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1. SHORT TRANSMISSION LINE
Short transmission line is a transmission of a distance less than
80Km and operating voltage lower than 20 kV. Due to smaller
distance and lower line voltage, in the case of a short transmission
line the effects of capacitance and conductance may be neglected
Leaving only the series resistance and inductance to be taken into
consideration.
Though in actual line, the resistance and the inductance are
distributed along the whole length, but in case of short lines the
total resistance and inductance are assumed to be lumped at one
place.
In single phase, the total loop inductance and resistance is to be
taken in to account, but in three phase system per phase (line to
neutral) parameter is to be taken in to account.

Fig.3 .1a Equivalent circuit of a short line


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Transmission lines are normally operated with a balanced three-
phase load; the analysis can therefore proceed on a per phase
basis. A transmission line on a per phase basis can be regarded
as a two-port network, wherein the sending end voltage Vr and
current are related to the receiving-end voltage Vo and current Io
through ABCD constants as:

Also the following identity holds for ABCD constants:


AD-BC=l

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The current entering the line at the sending-end
termination is equal to the current leaving at the
receiving-end, and the same current flows through all the
line sections. The R and L parameters may therefore be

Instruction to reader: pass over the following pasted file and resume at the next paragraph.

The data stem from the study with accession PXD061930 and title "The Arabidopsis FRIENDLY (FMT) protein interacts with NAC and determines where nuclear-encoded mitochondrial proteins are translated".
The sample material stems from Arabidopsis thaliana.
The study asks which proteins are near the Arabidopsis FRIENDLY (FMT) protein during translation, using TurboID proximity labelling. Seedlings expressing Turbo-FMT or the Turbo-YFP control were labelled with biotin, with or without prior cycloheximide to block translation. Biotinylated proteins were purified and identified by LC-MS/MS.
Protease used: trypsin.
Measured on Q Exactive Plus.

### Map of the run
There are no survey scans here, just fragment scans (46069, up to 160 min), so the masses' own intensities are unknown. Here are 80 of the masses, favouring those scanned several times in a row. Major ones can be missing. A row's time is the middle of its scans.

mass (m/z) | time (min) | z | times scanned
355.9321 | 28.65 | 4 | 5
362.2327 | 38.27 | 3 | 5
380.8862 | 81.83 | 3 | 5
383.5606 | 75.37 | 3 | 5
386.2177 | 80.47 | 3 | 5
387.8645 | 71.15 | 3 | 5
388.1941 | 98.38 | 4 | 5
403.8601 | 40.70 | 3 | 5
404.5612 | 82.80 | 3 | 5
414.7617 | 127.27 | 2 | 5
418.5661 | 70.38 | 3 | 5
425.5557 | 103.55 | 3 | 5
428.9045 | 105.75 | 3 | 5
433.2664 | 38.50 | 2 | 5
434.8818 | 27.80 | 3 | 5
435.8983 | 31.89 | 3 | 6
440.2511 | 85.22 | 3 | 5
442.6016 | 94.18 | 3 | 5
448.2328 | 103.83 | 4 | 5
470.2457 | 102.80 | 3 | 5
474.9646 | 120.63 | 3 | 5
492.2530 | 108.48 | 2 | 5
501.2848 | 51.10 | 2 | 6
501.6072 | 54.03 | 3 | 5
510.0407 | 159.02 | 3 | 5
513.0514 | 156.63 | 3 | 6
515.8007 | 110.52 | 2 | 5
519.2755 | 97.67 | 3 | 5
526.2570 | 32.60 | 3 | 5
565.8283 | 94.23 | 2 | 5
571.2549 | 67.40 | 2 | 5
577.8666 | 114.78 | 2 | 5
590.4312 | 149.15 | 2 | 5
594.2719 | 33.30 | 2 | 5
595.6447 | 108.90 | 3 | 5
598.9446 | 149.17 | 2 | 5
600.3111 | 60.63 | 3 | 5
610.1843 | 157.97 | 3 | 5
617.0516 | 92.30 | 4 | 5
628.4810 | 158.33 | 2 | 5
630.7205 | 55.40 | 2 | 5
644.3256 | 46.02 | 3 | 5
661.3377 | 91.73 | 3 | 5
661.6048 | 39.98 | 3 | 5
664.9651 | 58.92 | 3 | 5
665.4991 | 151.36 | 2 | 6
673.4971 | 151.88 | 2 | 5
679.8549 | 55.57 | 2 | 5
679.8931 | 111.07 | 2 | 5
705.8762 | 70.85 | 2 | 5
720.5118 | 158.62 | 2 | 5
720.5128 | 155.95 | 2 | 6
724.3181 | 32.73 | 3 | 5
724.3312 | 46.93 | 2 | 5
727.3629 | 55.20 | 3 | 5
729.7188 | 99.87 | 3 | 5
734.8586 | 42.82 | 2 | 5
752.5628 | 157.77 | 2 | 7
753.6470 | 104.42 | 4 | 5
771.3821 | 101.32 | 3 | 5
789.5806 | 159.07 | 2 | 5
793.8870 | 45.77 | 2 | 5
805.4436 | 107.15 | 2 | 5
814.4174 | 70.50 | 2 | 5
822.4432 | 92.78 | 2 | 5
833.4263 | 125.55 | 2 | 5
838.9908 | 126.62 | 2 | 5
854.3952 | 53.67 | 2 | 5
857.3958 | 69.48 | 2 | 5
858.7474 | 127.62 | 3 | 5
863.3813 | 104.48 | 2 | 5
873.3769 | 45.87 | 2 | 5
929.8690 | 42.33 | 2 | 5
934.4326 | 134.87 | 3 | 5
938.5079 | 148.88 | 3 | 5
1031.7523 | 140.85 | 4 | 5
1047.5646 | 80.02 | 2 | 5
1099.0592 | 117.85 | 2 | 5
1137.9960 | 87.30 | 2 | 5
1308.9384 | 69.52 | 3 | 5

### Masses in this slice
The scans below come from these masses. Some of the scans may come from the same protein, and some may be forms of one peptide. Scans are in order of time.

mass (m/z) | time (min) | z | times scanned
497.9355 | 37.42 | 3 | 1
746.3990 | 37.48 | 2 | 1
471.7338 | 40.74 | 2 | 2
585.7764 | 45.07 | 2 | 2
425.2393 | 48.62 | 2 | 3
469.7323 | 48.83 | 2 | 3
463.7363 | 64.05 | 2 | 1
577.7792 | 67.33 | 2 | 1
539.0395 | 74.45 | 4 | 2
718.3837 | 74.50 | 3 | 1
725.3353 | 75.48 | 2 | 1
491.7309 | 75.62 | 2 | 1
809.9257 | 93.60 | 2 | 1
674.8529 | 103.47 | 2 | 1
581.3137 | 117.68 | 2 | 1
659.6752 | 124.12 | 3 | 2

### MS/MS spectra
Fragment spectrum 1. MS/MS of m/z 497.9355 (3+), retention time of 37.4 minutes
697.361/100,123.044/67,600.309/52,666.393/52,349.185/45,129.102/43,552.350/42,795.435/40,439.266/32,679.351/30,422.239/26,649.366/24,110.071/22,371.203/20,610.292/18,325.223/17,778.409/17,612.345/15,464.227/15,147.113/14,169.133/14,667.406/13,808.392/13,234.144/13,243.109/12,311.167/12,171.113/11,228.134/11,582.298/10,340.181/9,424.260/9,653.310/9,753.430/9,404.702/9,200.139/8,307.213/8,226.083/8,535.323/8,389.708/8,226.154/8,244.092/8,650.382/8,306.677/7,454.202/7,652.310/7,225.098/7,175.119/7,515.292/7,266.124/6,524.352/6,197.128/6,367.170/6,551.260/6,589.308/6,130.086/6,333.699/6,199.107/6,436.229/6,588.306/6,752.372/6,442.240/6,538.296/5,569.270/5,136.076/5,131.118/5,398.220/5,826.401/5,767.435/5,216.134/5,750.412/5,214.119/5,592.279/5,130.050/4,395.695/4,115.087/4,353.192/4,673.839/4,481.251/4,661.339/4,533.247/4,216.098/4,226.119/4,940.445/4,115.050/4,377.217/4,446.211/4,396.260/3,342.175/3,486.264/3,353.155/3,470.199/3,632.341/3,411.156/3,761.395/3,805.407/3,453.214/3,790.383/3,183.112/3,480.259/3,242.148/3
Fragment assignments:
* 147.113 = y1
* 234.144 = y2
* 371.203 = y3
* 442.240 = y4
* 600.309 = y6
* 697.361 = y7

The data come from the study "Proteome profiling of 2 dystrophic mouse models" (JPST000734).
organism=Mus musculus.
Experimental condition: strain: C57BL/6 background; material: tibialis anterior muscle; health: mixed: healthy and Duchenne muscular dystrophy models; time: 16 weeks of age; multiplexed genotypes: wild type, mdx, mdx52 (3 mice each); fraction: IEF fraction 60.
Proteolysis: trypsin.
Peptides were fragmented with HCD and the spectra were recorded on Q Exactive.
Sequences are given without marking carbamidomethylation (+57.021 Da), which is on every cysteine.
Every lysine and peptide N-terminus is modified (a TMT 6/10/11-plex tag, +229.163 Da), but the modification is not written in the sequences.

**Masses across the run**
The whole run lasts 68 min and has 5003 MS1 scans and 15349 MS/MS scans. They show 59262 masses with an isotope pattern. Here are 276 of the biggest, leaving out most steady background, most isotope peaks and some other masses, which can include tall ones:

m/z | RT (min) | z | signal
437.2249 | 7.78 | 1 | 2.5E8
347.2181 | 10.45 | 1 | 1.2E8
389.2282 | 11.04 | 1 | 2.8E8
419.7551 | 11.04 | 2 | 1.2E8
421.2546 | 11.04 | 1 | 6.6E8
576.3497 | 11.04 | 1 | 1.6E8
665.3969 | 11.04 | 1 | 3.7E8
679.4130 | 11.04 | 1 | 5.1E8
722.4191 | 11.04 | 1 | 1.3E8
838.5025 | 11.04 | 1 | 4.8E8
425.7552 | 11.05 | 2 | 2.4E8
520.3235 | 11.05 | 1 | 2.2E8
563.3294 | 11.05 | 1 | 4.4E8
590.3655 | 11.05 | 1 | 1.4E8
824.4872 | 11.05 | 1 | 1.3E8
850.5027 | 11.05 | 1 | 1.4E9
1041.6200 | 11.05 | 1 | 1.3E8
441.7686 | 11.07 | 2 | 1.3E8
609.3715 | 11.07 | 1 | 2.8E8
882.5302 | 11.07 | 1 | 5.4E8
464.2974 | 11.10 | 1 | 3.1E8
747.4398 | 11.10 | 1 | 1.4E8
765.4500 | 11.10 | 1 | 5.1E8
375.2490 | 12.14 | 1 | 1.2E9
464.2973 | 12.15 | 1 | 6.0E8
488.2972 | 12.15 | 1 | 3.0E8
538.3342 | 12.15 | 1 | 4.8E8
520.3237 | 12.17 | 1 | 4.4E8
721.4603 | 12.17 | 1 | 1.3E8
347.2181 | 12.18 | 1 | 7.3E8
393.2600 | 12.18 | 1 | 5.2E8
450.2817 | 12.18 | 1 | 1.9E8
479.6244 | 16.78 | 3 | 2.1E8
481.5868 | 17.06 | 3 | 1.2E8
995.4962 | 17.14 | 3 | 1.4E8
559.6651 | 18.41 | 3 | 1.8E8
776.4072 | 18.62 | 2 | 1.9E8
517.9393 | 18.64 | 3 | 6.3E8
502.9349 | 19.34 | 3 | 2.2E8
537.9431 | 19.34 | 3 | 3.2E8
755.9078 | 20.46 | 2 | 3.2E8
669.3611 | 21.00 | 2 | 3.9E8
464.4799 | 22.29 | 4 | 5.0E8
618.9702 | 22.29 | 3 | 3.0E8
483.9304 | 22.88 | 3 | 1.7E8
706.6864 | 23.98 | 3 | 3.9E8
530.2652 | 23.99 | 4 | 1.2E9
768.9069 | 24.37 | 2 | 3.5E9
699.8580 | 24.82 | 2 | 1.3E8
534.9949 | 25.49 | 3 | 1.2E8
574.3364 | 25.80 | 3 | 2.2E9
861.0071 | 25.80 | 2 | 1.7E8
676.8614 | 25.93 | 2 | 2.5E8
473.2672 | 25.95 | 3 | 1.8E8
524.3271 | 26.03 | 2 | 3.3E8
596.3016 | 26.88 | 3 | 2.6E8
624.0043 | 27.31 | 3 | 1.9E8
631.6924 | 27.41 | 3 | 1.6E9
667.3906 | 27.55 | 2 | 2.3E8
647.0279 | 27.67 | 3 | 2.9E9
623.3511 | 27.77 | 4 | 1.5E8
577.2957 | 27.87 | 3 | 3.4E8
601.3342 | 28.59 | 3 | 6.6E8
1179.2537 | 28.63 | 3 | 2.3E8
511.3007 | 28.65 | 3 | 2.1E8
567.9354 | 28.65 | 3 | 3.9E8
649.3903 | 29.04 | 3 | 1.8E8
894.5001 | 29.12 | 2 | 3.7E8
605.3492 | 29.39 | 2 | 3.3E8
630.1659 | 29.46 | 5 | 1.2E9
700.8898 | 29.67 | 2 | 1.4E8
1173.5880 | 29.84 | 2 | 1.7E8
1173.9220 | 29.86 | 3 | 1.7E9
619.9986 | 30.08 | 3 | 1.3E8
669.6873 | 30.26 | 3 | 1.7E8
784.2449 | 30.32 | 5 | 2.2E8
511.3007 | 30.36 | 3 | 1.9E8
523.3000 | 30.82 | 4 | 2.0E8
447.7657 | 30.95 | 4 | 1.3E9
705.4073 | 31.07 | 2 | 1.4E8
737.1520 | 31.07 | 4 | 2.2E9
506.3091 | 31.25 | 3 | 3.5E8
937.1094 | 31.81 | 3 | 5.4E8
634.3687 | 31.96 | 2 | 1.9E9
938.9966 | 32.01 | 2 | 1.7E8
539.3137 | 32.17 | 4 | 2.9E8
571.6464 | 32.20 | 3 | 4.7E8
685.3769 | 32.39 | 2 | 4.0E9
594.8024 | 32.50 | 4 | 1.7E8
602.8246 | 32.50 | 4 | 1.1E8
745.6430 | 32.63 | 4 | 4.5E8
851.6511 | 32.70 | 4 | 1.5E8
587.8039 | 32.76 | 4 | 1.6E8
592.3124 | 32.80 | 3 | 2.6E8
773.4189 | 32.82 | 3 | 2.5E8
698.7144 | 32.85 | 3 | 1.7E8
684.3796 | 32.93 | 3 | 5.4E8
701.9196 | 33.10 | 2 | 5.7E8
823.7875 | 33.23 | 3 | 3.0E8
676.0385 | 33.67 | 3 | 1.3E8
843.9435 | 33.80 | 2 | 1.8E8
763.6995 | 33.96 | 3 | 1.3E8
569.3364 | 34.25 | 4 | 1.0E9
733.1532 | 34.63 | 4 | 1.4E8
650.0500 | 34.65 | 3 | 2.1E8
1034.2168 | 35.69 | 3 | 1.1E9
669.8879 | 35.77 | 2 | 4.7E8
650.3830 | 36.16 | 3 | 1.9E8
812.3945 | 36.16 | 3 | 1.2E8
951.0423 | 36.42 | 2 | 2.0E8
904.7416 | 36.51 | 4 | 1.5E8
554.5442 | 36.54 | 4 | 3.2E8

regarded as ' lumped '.

The ckt is solved as simple ac circuit since there is no shunt


arms.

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The following equation can be derived from the above
equations:

The effect of the variation of the power factor of the load on


the voltage regulation of the line is most easily understand for
the short line
A. lagging pf load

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B. Unity power factor

C. Leading power factor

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From the above figure, depending on the receiving end
power factor(R) in (a) a large value of Vs is required to
maintain a given VR than (B).In (C)still smaller sending
end voltage Vs is required to keep the given VR.

In practice, transmission-line decrease when heavily


loaded and increase when lightly loaded. For EHV lines,
the voltage maintained 5 of rated voltage.

The voltage drop limit 0.95 safe operating practice.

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Example-1
A three-phase line delivers 3 MW at 11 KV for a distance of 15 Km. Line
loss is 10 % of power delivered, load power factor is 0.8 lagging.
Frequency is 50 Hz, 1.7 m equilateral spacing of conductors. Calculate
the sending-end voltage and regulation.

11,000
Solution Receiving-end phase voltage = 6.360 VR
3

Line current = phase current ( assuming a star connection )


3,000 103
= 197 A
3 11 103 0.8

Total line loss =3 I 2 R (in three conductors)


10
= 3, 000 10 3
100

300 103
R
3 197 2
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2.58 by Sisay
ohms F.
Example -1 contd

Assuming that the conductors are manufactured from copper having a


resistance of 0.0137 ohms per meter for a cross-sectional area of 1 mm2, the